It is important for Muslims to keep all this in mind when considering how to manage AIDS patients.
AIDS is transmitted from one person to another in very specific ways.
· Sexual intercourse (vaginal, anal and oral) or through contact with infected blood, semen, or cervical and vaginal fluids. This is the most frequent mode of transmission of HIV world wide, and can be transmitted from any infected person to his or her sexual partner (man to woman, woman to man, man to man and, but less likely, woman to woman).
· Blood transfusion or transfusion of blood products (e.g. obtained from donor blood infected by HIV).
· Injecting equipment such as needles or syringes, or skin-piercing equipment, contaminated with HIV.
· Mother to infant transmission of HIV/AIDS can occur during pregnancy, labor, and delivery or as a result of breast-feeding.
These modes of transmission place certain groups of people at a higher risk of contracting the disease. These groups include sex workers, homosexuals and drug abusers, all of which are considered immoral and sinful in Islam, and most other religions.
The Harm in Stigmatization and Discrimination
The fact remains, however, that stigmatizing an AIDS patient as being sinful or deserving punishment serves little purpose. Besides the fact that many AIDS patients contracted the disease without being sinful, stigmatizing AIDS patients actually further promotes the spread of the disease. Stigma generally makes the disease more difficult to discuss and harder to deal with. It can spread infection through misunderstanding. It can make people hide their HIV status amidst fear of rejection from loved ones. Due to discrimination, those infected may be denied treatment by health care services, or may have difficulty getting jobs or housing.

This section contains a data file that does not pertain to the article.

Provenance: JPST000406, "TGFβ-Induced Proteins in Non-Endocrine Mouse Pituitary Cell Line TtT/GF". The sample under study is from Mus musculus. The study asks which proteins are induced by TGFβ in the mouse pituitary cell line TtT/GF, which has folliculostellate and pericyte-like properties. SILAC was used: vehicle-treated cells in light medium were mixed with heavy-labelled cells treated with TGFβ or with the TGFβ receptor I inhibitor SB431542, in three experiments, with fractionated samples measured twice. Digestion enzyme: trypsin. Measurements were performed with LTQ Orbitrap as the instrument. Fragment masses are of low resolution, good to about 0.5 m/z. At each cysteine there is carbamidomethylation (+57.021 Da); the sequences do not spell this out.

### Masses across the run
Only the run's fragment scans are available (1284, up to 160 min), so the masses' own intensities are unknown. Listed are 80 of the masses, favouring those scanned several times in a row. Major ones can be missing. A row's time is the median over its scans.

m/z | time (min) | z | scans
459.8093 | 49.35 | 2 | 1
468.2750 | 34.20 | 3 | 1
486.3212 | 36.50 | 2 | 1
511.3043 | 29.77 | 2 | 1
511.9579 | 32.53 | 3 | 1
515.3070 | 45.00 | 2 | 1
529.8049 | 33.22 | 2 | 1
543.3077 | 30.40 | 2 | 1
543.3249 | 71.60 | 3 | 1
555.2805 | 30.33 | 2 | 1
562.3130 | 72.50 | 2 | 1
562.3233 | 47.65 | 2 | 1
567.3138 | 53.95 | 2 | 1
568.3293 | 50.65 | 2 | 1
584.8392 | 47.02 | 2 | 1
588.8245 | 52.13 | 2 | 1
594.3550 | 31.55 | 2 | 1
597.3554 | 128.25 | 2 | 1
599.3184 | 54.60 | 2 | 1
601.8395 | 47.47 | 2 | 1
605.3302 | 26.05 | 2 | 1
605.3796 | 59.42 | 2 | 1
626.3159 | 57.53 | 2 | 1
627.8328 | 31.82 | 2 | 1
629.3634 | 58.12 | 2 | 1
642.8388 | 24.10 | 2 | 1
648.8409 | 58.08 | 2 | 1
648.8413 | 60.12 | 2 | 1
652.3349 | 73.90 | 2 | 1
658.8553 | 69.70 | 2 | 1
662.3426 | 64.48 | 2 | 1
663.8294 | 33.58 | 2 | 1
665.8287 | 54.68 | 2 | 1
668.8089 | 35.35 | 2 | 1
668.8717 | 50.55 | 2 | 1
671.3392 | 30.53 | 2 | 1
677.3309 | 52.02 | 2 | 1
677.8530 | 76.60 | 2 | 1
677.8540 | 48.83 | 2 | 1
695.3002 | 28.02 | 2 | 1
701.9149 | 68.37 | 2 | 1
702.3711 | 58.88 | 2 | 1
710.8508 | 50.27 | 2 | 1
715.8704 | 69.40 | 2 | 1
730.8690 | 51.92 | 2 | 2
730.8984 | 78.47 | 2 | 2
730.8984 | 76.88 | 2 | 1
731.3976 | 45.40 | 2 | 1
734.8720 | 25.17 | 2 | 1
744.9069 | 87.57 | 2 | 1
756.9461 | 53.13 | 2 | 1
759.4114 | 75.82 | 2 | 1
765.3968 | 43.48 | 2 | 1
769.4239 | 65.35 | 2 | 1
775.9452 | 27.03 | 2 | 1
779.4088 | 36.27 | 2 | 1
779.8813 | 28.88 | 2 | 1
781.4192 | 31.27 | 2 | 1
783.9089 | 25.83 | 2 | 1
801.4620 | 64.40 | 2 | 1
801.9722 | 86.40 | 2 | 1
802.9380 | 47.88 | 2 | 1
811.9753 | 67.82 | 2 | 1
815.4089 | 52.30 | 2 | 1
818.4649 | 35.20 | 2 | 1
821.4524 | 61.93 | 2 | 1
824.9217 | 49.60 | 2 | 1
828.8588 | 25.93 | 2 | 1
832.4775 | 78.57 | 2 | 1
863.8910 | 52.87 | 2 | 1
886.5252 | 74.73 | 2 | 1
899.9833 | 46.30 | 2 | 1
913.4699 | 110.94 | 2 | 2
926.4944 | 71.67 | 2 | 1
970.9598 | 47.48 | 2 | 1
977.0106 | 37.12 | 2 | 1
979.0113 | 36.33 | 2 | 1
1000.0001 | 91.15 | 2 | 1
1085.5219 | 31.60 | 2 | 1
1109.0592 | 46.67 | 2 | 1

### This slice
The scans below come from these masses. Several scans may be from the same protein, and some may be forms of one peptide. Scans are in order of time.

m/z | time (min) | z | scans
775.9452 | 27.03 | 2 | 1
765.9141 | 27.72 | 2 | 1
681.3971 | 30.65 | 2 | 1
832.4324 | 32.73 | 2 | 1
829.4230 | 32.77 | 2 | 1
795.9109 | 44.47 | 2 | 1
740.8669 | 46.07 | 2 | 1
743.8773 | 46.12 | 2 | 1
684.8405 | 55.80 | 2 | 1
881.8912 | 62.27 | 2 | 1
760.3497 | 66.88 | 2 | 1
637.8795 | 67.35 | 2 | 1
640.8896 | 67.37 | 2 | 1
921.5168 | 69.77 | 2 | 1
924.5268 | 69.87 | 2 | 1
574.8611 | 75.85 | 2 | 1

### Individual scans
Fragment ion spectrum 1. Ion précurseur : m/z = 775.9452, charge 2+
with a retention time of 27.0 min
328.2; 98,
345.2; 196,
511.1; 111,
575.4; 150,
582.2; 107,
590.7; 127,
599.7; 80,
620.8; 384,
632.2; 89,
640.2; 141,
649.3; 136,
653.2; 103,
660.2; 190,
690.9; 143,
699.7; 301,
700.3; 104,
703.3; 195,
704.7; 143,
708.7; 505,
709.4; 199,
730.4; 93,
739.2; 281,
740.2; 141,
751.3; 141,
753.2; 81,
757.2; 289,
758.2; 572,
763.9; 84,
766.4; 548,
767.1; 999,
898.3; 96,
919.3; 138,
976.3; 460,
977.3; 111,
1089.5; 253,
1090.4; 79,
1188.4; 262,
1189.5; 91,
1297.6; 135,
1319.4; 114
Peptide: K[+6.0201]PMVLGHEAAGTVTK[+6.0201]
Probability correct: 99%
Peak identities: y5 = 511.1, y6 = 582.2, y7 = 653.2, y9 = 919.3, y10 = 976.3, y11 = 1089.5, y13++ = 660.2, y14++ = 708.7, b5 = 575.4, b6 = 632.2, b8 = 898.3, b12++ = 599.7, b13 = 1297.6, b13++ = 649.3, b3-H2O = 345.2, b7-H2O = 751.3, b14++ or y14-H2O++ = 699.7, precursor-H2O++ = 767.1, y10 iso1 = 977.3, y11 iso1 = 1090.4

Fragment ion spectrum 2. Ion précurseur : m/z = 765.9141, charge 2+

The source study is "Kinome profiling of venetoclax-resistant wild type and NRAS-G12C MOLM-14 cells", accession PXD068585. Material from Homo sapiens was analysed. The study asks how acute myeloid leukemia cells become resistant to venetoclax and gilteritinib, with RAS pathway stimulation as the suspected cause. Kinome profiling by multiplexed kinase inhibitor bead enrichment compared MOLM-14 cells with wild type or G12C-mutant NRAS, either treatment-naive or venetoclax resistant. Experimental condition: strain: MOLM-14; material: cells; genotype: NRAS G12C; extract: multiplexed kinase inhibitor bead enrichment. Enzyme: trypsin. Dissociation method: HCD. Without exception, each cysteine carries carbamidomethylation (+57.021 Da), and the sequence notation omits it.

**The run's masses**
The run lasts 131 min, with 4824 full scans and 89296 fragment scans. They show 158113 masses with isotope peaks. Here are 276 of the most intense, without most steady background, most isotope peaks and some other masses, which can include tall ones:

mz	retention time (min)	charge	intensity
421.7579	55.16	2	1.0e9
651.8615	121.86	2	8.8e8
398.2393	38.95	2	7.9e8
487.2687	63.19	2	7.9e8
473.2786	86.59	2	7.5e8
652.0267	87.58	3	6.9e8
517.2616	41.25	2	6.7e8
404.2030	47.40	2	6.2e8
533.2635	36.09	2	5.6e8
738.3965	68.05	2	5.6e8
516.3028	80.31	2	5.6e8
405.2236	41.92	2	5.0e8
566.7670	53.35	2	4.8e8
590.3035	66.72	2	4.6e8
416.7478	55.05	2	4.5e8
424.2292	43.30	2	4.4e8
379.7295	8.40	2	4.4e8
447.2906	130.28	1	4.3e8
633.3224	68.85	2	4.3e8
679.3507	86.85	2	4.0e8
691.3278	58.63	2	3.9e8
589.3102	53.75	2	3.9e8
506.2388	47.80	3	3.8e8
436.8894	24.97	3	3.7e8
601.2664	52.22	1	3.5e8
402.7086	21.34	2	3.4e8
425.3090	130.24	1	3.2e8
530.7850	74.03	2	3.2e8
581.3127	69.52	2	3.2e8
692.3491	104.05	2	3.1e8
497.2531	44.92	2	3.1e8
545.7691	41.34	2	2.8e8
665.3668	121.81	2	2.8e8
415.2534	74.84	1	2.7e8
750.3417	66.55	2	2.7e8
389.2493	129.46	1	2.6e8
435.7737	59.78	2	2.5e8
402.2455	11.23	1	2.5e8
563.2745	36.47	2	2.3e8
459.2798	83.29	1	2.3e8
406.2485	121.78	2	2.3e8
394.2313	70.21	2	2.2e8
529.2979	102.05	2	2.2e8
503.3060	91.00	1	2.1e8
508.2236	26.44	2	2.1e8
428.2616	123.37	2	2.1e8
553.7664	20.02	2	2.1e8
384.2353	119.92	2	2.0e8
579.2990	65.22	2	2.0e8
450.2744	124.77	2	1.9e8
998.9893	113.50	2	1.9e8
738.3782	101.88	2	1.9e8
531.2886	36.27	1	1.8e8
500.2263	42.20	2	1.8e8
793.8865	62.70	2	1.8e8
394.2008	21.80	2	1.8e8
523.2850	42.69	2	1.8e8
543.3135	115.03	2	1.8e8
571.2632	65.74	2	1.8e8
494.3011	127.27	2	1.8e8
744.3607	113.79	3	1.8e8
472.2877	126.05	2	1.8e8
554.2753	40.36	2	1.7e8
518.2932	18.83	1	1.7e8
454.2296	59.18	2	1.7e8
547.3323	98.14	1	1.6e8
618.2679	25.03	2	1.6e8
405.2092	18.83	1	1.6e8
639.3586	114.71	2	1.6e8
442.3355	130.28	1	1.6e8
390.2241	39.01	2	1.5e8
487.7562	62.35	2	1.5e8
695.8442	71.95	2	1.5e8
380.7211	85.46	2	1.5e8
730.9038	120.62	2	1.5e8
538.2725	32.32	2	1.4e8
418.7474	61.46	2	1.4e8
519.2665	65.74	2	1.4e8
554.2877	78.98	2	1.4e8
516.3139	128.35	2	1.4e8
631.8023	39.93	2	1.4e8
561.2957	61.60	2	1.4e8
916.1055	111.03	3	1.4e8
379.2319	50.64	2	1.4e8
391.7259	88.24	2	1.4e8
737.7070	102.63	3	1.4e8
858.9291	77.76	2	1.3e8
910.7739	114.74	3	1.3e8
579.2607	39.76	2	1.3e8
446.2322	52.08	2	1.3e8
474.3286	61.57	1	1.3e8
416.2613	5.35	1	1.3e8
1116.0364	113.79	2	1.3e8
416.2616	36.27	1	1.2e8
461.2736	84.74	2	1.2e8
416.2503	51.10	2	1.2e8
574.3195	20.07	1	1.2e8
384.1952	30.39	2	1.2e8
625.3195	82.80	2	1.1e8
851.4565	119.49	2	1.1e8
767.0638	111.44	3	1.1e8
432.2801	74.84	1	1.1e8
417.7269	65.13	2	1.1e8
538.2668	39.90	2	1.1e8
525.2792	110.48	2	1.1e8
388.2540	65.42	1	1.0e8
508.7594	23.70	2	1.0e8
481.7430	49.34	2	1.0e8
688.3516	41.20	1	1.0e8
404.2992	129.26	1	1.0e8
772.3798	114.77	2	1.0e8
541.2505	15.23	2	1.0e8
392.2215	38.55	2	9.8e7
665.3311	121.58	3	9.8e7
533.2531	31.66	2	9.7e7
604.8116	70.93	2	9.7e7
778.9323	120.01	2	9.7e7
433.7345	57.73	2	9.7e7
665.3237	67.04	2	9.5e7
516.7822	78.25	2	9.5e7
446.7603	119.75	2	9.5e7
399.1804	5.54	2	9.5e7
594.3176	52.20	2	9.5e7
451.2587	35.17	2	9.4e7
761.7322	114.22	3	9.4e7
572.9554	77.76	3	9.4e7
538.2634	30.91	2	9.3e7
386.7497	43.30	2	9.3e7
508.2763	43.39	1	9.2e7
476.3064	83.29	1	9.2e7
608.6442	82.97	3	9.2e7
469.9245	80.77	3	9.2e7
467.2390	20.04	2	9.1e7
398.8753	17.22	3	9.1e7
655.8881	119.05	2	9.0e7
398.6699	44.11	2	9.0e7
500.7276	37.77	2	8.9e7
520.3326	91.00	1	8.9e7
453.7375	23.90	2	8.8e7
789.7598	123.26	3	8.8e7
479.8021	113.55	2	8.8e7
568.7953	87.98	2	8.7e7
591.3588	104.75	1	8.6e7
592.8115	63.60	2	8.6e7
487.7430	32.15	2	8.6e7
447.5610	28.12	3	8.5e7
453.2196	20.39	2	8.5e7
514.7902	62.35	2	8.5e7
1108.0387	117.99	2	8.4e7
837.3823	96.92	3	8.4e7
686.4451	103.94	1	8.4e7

In some African countries, only a small number of people have declared their status - although as many as a quarter of adults are infected.
In many countries in Asia, most people with HIV/AIDS get very little or no treatment and only a small handful are on anti-retroviral therapy (ART). For example, in China, it has been estimated that less than 1% receive treatment and less than 100 people are on ART, according to the National AIDS Center.
In Cambodia, access to care is limited, particularly in rural areas. Some international organizations offer care and are giving ART to some 300 people. ART is costly and difficult to administer. Many drugs for opportunistic infections, on the other hand, are affordable, effective and simple to administer. They can lengthen life and ease pain and suffering considerably. Yet many countries do not even offer such drugs. As a result, many people suffer unnecessarily.
HIV testing is another area where discrimination is evident. Voluntary HIV tests and counseling is often limited, not well known, inaccessible or only in urban areas. People may also be deterred from getting tested because of laws that restrict an individual’s confidentiality.
Blaming certain groups also allows societies to avoid the responsibility of dealing with the epidemic. This denial can be dangerous. Governments may hide cases, fail to gather accurate data or not care for people with HIV/AIDS. Officials may use figures of detected cases rather than estimated cases to downplay the magnitude of the epidemic in their country. People at risk may also be in denial. They may assume a false sense of security by believing only “outsiders” or marginalized groups can become infected.